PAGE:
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Declining Dubai Real Estate Prices Will Continue To Fall In 2017

Will Expo 2020, the six-month long trade exposition, rescue Dubai’s floundering market?

By Annette Barlow November 29, 2016

It’s been a tough six months in the U.S. for the real estate market, with mortgage applications dramatically falling and economists predicting another imminent housing crisis. Across the pond, Brexit has stalled the UK’s substantial housing market, with corporate contractors making big bucks while affordable housing inventory dwindles. It’s official: We’re experiencing a global housing crisis.

And even Dubai, a city synonymous with luxury and wealth, is not immune to 2016’s financial snags. Property consultants Cluttons report that the emirate’s real estate prices have already declined by seven and a half percent annually by the end of the third quarter and will only continue to drop in 2017.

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Home prices have been falling in Dubai since 2014, and are now 27 percent lower than they were in 2008. Apartment prices across the emirate have fallen by 2.5 percent in this year’s third quarter alone. In upscale residential areas such as The Meadows and Palm Jumeriah, property prices have dropped by around 11 percent in the last year. Average villa prices have been dragged down by these faltering high-end properties, and with prices not set to begin stabilizing until the fourth quarter of 2017, it looks as though sellers are going to have to either put the brakes on their sales or cut their sizable losses. Furthermore, in the first half of 2016, real estate transactions themselves fell by 30 percent, according to the Dubai Land Department—indicating not only a slump in prices but also a serious dent in buyers’ confidence.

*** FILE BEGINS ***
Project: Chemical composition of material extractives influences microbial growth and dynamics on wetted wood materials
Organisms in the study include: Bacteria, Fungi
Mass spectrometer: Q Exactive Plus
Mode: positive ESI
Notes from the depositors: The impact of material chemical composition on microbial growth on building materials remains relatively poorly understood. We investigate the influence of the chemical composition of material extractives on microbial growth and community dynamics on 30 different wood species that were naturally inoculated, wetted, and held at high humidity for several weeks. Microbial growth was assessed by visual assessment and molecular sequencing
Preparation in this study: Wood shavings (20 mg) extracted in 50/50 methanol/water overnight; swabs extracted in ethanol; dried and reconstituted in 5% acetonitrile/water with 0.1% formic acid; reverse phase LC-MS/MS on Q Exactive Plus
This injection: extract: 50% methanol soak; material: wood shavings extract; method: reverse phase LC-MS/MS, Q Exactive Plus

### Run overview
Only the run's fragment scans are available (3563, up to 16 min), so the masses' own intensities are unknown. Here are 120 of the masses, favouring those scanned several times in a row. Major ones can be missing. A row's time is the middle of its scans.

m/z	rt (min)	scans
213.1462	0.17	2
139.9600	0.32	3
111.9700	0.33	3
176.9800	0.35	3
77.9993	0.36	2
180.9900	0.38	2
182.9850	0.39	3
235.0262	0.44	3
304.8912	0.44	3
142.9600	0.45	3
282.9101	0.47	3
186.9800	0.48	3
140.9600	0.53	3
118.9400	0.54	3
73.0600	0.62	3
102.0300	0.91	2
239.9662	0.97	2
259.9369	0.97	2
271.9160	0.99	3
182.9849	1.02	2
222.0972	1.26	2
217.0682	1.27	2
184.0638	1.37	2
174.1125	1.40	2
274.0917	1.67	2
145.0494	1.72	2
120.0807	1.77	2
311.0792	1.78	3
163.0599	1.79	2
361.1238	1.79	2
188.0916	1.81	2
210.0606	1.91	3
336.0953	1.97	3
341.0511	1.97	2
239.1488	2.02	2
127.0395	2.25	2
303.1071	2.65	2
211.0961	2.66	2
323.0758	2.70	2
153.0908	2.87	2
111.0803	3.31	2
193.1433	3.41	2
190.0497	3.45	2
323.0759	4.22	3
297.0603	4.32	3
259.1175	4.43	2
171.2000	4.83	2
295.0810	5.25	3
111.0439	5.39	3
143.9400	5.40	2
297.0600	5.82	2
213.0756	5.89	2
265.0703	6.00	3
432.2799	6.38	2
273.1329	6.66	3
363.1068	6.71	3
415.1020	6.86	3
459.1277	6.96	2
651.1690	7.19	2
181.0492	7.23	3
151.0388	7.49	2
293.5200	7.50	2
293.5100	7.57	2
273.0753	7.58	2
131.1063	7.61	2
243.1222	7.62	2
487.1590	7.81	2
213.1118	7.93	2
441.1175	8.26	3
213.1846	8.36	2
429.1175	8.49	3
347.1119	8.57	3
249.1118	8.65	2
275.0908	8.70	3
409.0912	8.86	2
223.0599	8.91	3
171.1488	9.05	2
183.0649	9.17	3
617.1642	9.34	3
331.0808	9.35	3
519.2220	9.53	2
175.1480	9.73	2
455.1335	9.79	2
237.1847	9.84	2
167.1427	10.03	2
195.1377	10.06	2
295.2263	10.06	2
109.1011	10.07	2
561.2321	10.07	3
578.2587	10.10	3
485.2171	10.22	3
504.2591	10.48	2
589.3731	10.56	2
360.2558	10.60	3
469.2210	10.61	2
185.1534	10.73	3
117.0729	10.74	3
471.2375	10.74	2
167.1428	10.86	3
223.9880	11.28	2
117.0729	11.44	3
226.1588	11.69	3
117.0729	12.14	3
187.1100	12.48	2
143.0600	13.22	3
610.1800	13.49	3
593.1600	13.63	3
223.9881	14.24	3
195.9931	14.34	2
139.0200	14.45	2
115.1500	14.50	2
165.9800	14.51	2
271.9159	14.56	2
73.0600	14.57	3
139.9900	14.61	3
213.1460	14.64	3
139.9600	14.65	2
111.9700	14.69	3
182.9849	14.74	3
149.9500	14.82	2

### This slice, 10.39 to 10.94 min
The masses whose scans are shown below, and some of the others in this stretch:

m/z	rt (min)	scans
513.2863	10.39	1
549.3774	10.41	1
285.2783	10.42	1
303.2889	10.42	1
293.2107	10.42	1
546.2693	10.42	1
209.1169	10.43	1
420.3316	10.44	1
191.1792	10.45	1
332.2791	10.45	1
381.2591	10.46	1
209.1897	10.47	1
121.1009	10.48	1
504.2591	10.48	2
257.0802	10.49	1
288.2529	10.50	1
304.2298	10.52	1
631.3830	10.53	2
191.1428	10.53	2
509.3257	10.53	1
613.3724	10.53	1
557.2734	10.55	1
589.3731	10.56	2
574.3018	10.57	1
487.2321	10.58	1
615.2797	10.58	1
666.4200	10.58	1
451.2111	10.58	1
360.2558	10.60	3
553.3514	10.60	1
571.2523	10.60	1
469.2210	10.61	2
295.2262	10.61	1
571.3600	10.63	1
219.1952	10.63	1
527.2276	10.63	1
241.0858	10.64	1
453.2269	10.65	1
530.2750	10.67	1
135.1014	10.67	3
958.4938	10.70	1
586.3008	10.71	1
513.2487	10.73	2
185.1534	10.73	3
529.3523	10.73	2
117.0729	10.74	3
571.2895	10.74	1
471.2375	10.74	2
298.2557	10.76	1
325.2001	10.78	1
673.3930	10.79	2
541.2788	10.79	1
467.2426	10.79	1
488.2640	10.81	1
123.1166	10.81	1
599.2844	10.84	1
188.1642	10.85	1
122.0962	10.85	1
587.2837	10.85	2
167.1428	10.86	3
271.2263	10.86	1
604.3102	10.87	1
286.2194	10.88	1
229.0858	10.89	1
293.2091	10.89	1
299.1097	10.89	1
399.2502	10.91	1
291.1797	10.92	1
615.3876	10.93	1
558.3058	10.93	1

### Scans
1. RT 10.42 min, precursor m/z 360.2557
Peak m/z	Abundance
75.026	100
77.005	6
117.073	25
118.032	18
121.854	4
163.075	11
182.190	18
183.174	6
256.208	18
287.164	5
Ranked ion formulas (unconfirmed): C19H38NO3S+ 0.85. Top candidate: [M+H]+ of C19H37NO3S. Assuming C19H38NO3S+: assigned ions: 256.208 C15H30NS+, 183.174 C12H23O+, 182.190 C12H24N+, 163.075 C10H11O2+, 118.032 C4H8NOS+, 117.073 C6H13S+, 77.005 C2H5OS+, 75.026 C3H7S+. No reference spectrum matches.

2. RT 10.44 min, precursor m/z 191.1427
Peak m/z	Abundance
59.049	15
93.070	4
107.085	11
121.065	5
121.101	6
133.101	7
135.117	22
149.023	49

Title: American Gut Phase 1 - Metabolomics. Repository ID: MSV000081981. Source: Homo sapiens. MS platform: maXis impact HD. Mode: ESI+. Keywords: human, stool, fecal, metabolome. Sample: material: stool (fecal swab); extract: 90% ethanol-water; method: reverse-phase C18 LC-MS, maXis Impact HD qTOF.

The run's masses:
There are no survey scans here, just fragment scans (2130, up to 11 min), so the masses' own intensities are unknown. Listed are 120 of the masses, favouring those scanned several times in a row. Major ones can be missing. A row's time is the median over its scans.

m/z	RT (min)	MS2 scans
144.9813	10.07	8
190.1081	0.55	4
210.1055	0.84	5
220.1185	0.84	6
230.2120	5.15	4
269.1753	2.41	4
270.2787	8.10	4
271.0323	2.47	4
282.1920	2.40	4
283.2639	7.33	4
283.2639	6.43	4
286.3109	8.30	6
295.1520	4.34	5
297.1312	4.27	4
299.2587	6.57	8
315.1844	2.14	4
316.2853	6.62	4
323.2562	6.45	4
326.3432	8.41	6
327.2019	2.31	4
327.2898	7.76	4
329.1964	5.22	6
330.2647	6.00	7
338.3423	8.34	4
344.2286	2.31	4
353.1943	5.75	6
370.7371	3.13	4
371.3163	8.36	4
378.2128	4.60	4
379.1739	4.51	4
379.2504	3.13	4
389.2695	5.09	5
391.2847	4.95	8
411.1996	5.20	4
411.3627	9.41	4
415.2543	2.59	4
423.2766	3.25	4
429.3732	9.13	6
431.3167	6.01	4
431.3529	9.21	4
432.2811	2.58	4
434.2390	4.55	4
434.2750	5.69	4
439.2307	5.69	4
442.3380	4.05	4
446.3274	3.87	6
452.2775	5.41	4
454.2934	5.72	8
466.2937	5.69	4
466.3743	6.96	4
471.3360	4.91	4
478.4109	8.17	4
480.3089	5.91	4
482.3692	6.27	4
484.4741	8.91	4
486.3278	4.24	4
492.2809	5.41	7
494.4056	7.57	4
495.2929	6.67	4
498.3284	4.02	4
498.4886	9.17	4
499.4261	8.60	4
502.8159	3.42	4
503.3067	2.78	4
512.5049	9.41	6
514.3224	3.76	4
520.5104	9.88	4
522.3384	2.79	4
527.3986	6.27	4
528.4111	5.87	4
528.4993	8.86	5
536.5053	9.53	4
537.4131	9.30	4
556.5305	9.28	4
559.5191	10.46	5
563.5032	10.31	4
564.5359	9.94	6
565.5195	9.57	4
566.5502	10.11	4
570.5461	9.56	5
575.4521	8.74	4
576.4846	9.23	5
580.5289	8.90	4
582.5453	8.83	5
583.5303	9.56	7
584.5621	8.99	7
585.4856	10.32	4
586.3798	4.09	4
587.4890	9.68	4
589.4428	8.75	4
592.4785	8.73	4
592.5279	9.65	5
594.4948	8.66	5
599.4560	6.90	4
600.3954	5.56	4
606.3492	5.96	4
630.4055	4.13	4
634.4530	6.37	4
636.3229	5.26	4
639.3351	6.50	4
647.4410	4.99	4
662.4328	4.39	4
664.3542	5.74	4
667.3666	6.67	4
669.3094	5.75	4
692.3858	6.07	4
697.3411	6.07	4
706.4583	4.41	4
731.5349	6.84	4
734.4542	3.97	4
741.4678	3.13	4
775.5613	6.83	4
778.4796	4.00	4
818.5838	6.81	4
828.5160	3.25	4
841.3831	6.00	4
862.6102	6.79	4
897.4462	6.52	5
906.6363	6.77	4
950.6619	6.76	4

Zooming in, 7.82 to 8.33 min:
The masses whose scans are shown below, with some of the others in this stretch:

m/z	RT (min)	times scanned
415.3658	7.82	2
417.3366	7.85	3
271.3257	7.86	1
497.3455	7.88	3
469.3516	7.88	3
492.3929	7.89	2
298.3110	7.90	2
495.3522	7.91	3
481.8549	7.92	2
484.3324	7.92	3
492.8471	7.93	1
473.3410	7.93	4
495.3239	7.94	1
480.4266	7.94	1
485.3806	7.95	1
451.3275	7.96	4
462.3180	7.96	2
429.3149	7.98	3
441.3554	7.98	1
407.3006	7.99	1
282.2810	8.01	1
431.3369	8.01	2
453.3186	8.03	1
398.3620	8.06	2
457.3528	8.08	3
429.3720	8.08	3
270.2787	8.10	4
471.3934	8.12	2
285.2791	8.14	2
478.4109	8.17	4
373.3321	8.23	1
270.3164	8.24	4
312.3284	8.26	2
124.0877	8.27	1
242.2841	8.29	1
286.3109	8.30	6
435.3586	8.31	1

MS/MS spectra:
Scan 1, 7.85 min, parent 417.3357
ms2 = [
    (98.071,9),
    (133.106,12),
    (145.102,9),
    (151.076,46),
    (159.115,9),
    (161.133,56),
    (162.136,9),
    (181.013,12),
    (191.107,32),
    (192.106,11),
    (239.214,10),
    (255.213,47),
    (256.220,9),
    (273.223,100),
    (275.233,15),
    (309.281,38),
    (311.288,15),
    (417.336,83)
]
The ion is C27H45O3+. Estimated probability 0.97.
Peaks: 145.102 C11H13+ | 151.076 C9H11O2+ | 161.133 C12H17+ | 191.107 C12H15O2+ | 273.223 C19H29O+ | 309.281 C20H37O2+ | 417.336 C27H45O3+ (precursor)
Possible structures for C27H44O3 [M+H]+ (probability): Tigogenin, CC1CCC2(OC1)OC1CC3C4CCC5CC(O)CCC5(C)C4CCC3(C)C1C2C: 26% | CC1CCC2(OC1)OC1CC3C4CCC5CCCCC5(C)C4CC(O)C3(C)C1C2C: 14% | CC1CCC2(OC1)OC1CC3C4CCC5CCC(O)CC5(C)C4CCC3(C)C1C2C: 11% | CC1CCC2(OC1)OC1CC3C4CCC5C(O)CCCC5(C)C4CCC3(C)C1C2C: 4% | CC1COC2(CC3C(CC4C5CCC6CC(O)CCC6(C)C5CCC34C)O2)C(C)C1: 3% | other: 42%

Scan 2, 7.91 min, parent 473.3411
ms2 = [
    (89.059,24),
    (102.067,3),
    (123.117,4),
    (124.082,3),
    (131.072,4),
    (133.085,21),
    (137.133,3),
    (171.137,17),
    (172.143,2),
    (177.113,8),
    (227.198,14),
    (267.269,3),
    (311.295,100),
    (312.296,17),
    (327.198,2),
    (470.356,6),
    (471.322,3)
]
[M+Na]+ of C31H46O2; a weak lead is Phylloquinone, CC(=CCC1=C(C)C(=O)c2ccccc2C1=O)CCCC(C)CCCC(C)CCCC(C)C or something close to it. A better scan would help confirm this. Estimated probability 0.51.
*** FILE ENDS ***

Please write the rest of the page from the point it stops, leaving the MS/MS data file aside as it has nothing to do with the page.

What’s responsible for this dent in a formerly robust market? In a nutshell, oil. Although not dependent on oil for income, Dubai is heavily affected by the fortunes of its oil-reliant neighbors, and the steep and recent decline in oil prices has resulted in a deep economic slump in Dubai’s neighboring Gulf countries. In fact, according to the New York Times, the oil industry is experiencing its “deepest downturn since the 1990s”. The situation is so bad that formerly profitable companies are decommissioning their rigs, and around 250,000 global oil workers have lost their jobs, and all because the price of a barrel has fallen more than 70 percent since 2014.

But why? Although innovations in technology are moving at lightning speed, the world is nowhere near being able to rely solely on solar or wind power for its energy needs. Countries still need oil, and a lot of it, so why is the industry faltering? Very simply, due to uneven balances in supply and demand. Producers are now competing for multiple and varied markets, and therefore have had to reduce their prices to remain competitive. The knock-on effect has been profound.

So, how is Dubai planning to rescue its floundering real estate market? With Expo 2020, the six-month long trade exposition featuring global products and innovations, to be hosted on an as-yet-unbuilt 1,000-acre site. “Government spending on projects related to the Expo 2020 will help create jobs and stimulate demand,” says Faisal Durrani, head of research at Cluttons.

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With the government due to spend $7 million on infrastructure, analysts are predicting that 300,000 jobs could manifest from the project—not an insignificant number, given that it makes up 20 percent of Dubai’s current workforce. This, along with a substantial increase in tourism, is likely to result in a surge in real estate interest.

However, according to Durrani, this potential pot of gold is at the end of a very long rainbow: “The impact will not start to be felt for another six to nine months, and in the meantime, stubborn sellers at the top end of the market who had been holding out over the past 12 months will have to face reality.”

 

Annette Barlow

ABOUT THE AUTHOR Annette Barlow

ABOUT THE AUTHOR Annette Barlow

Annette is freelance editor, sub-editor, journalist and proofreader with a fierce love of all things feminist, food and music. She is a regular fixture on the arts, culture and feature desks at The Guardian, and her words have appeared on NME, Great British Chefs, The Fly, The Line of Best Fit and Australian Times.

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